After a warm welcome from Henry Fried, Chair of the Synagogue (pictured below), and some delicious cakes and tea, the series of six-minute conversations began.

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At the end of the event, several people commented positively about the event, which the evaluation group awarded a score of 10 out of 10.

“Just hearing of others’ experiences was an eye opener,” said Marion, who has been worshiping at the synagogue for 38 years.

“The door was opened, I was welcomed and I feel enlightened,” said Debbie Wilson, a guest from MK Quakers.

“This was my first visit to the Synagogue,” said Ayesha Peeran of MK Muslim Association.  “It was so interesting to find out how you conduct services here.”

“My life and faith is put into perspective by a group like this,” said Kate Abrahams of Church of Christ the Cornerstone.

“I realised you can sit with anyone and feel you can have a cup of coffee with them,” said James Cartman of Q:alliance.

“I really appreciated the open-mindedness of all the guests to Judaism, ” said Andy Gilbert of the Synagogue.

“Weaving Trust is about opening new doors of unexpected understanding,” said Carol Barac of Transition MK.

The event ended with Chair Henry Friel offering to host a similar Weaving Trust event next year.

Weaving Trust with MK Quakers – 10.9.16

On Saturday 10th September, 26 people participated in a Weaving Trust event hosted by MK Quaker Meeting.

“I am purring with delight,” said Eva Barton of MK Quakers, immediately after the event.

“It’s a great way to get to k now people in 3-D,” said Don Rowe, also of MK Quakers.

“I feel I’ve grown a lot today,” said Kurshida Mirza, visiting from MK Muslim Association.  “I’ve learned a lot about the Quakers and found we have so much in common.”

“It’s a great way to spend a Saturday afternoon,” said Azra Peeran, also of MKMA, “better than anything I expected.”

Parishes can benefit from community-owned energy – 15.8.16

Community Action: MK is inviting members of Parish Councils in Milton Keynes to a special event being organised during the national Community Energy Fortnight taking place between 3rd-18th September.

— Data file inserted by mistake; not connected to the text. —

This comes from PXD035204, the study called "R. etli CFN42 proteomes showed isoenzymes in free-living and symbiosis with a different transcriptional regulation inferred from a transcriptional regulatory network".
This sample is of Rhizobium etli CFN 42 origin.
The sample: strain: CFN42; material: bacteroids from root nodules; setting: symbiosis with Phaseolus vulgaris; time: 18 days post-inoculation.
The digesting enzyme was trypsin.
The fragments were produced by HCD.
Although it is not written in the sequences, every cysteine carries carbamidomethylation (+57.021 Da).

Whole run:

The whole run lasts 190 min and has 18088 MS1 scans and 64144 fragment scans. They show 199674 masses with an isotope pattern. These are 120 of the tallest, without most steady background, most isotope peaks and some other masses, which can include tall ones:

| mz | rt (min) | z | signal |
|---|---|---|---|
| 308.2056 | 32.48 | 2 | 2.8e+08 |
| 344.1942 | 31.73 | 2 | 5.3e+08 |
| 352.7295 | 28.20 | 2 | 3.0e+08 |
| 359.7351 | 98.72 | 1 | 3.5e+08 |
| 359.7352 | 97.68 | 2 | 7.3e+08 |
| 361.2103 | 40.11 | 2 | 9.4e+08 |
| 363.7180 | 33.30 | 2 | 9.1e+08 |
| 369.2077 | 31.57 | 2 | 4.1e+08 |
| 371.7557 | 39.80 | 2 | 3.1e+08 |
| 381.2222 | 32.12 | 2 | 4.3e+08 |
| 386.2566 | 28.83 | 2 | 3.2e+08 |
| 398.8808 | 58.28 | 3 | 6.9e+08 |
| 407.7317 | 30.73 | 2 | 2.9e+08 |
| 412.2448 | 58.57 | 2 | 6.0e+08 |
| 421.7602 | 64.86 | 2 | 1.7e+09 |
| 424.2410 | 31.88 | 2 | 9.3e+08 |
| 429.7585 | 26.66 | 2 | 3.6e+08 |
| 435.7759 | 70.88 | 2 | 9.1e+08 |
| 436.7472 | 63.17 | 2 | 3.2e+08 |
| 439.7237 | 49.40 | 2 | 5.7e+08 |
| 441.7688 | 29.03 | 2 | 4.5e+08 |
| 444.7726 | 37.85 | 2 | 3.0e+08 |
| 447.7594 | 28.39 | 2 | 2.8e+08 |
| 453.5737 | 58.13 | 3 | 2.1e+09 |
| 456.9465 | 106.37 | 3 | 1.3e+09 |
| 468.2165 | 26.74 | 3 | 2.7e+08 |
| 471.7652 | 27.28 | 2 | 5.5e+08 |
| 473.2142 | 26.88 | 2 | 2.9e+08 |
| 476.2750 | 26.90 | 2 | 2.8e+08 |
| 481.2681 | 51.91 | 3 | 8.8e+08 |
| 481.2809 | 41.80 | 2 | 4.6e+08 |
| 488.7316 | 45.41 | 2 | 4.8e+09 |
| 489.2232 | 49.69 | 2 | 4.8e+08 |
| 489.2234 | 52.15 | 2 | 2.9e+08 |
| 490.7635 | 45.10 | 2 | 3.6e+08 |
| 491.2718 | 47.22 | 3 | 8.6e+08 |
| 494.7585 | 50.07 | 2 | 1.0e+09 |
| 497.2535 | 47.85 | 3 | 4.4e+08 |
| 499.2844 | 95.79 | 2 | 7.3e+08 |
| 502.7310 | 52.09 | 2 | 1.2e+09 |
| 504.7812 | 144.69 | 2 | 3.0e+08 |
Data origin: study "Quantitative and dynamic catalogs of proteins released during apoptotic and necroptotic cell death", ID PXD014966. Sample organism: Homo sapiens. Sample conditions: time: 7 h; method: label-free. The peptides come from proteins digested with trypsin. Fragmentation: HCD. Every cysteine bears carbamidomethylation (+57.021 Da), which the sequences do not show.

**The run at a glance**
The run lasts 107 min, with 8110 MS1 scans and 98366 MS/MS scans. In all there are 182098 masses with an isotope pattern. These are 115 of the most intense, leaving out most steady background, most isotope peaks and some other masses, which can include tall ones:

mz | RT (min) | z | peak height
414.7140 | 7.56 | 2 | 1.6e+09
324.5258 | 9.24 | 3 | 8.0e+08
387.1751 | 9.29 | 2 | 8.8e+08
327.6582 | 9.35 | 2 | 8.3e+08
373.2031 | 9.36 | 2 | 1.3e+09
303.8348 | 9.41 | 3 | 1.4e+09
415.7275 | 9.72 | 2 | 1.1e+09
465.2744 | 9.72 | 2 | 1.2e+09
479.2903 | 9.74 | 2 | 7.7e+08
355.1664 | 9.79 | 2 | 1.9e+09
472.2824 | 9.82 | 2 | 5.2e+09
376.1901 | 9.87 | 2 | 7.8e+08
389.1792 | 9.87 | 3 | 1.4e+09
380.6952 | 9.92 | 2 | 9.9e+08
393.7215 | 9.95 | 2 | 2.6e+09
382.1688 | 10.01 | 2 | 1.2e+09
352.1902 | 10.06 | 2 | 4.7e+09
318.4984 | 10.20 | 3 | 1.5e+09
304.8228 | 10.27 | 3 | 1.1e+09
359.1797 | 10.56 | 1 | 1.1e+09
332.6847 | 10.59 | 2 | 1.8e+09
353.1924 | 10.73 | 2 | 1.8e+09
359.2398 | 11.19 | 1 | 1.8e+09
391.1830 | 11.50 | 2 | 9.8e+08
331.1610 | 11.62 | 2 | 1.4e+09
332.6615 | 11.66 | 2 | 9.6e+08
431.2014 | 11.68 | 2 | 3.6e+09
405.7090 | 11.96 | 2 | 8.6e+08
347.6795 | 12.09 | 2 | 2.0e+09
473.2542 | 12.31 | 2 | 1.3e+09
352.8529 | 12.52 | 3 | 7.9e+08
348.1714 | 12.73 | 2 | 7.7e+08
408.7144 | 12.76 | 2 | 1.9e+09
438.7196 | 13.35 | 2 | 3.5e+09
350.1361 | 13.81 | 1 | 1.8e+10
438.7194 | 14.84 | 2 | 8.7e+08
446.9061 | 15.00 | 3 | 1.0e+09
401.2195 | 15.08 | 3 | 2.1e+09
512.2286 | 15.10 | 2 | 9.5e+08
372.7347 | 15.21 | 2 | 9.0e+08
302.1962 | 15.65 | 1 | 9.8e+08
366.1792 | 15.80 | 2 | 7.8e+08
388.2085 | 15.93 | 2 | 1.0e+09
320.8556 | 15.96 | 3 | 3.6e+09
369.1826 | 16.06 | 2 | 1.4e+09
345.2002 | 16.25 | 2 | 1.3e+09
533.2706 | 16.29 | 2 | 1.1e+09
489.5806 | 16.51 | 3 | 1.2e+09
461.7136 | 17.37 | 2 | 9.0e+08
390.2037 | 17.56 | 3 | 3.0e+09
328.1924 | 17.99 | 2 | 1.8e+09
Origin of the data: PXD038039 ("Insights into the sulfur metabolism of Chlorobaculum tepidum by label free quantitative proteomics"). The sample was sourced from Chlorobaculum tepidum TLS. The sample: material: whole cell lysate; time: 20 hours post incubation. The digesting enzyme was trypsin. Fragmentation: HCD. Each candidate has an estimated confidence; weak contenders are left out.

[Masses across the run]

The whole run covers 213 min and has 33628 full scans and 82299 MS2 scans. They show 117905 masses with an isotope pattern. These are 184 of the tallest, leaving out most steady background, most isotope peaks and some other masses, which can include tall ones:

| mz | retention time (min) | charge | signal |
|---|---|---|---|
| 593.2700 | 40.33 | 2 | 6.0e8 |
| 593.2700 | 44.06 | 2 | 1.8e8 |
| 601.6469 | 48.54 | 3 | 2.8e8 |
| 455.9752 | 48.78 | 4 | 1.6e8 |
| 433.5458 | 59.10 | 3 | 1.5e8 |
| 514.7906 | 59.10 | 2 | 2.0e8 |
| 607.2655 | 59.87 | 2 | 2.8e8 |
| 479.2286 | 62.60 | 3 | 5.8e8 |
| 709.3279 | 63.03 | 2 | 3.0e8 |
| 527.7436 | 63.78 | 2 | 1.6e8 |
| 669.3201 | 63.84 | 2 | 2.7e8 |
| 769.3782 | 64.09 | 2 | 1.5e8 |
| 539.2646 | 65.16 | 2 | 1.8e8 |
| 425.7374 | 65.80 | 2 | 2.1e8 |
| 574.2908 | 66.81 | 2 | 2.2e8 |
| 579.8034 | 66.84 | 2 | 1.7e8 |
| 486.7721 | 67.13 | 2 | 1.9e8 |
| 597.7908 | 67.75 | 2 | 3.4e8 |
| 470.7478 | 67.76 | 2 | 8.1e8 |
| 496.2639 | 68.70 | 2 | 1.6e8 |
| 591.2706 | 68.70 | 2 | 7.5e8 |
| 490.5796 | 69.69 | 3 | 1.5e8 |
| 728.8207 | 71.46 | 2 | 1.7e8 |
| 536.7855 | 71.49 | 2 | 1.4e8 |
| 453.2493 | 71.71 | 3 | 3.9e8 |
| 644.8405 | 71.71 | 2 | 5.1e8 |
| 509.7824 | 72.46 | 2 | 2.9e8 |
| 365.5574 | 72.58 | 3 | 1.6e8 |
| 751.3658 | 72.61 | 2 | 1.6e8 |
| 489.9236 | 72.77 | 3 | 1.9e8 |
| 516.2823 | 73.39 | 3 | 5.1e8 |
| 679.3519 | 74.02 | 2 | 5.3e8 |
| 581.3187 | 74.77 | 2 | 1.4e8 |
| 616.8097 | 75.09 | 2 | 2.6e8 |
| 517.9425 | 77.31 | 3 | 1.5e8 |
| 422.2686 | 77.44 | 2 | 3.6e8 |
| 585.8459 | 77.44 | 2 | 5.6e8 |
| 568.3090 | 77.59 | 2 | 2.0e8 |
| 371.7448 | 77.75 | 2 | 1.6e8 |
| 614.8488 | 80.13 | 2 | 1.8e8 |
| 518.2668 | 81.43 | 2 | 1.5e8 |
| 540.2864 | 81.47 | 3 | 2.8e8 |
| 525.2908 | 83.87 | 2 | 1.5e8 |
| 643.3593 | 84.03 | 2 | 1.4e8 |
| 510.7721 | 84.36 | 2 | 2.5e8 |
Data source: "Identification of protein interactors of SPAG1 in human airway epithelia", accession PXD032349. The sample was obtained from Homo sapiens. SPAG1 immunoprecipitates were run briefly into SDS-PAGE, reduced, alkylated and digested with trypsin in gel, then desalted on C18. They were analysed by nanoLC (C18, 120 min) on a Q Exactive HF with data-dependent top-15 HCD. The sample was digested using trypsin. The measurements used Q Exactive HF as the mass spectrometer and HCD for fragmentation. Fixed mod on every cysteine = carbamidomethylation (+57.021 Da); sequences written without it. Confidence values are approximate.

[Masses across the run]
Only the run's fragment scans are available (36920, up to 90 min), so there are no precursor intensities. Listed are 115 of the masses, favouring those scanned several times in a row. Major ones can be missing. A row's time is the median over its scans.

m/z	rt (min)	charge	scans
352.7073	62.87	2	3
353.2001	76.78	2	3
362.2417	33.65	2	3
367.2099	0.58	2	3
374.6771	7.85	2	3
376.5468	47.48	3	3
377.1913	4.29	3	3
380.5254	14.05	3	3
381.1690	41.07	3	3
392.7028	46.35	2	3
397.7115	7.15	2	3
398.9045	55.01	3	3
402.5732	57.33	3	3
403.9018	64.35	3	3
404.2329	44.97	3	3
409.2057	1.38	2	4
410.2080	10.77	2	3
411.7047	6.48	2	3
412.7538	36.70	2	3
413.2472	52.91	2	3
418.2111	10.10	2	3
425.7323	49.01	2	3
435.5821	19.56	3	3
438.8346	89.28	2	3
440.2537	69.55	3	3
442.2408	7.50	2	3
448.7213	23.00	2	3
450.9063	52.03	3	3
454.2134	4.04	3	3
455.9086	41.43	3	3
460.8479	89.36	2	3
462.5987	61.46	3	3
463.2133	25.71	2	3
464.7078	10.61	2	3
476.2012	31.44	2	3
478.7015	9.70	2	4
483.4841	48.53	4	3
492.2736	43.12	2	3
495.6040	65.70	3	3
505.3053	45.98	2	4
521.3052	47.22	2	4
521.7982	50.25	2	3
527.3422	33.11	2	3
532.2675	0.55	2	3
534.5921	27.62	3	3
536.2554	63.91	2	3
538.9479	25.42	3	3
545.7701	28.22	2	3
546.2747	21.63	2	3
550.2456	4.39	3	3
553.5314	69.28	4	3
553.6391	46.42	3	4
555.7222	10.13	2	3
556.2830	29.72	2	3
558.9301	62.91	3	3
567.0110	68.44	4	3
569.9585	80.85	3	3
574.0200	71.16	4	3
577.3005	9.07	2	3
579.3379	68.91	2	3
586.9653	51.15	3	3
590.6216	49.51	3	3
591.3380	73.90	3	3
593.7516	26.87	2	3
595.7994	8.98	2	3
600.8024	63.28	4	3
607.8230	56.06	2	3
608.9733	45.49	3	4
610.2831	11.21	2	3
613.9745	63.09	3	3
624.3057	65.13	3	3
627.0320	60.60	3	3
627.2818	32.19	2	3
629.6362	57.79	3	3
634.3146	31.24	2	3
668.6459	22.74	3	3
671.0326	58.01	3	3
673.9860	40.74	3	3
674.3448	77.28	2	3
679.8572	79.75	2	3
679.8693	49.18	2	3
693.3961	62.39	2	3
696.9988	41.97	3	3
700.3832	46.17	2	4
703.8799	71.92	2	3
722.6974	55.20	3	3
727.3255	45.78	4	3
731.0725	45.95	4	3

The event will take place at the Imovation Centre at Transport Systems Catapult (170 Midsummer Boulevard) between 5-7pm on Tuesday 13th September.

This short and practical session will provide useful information about the role that your parish council could play in promoting community ownership of energy. We will be using case studies of successful MK-based projects, such as Wolverton Community Energy, to illustrate how this model can act as a vehicle for community cohesion, at the same time as raising income for community investment in your area. In particular, we will be exploring:

  • Planning for sustainability and resilience – how you can include community energy outcomes in your Neighbourhood Plan, Parish/Business Plan or other strategic documents
  • Ways of improving efficiency of local buildings
  • Community ownership model – challenges and benefits
  • CAPE, Community Action Platform for Energy – new project in Milton Keynes

There will be an opportunity to network with representatives of other parish councils from across MK Borough and to find out about the exciting new MK Community Energy Alliance, and how your parish could become a part of it.

If you would like to represent your parish council at the event, please RSVP to anna@communityactionmk.org.

The event is being organised in collaboration between CAPE, Community Action Platform for Energy (one of Community Action: MK’s projects) and Wolverton Community Energy.

Thank you to Transport Systems Catapult for providing the venue.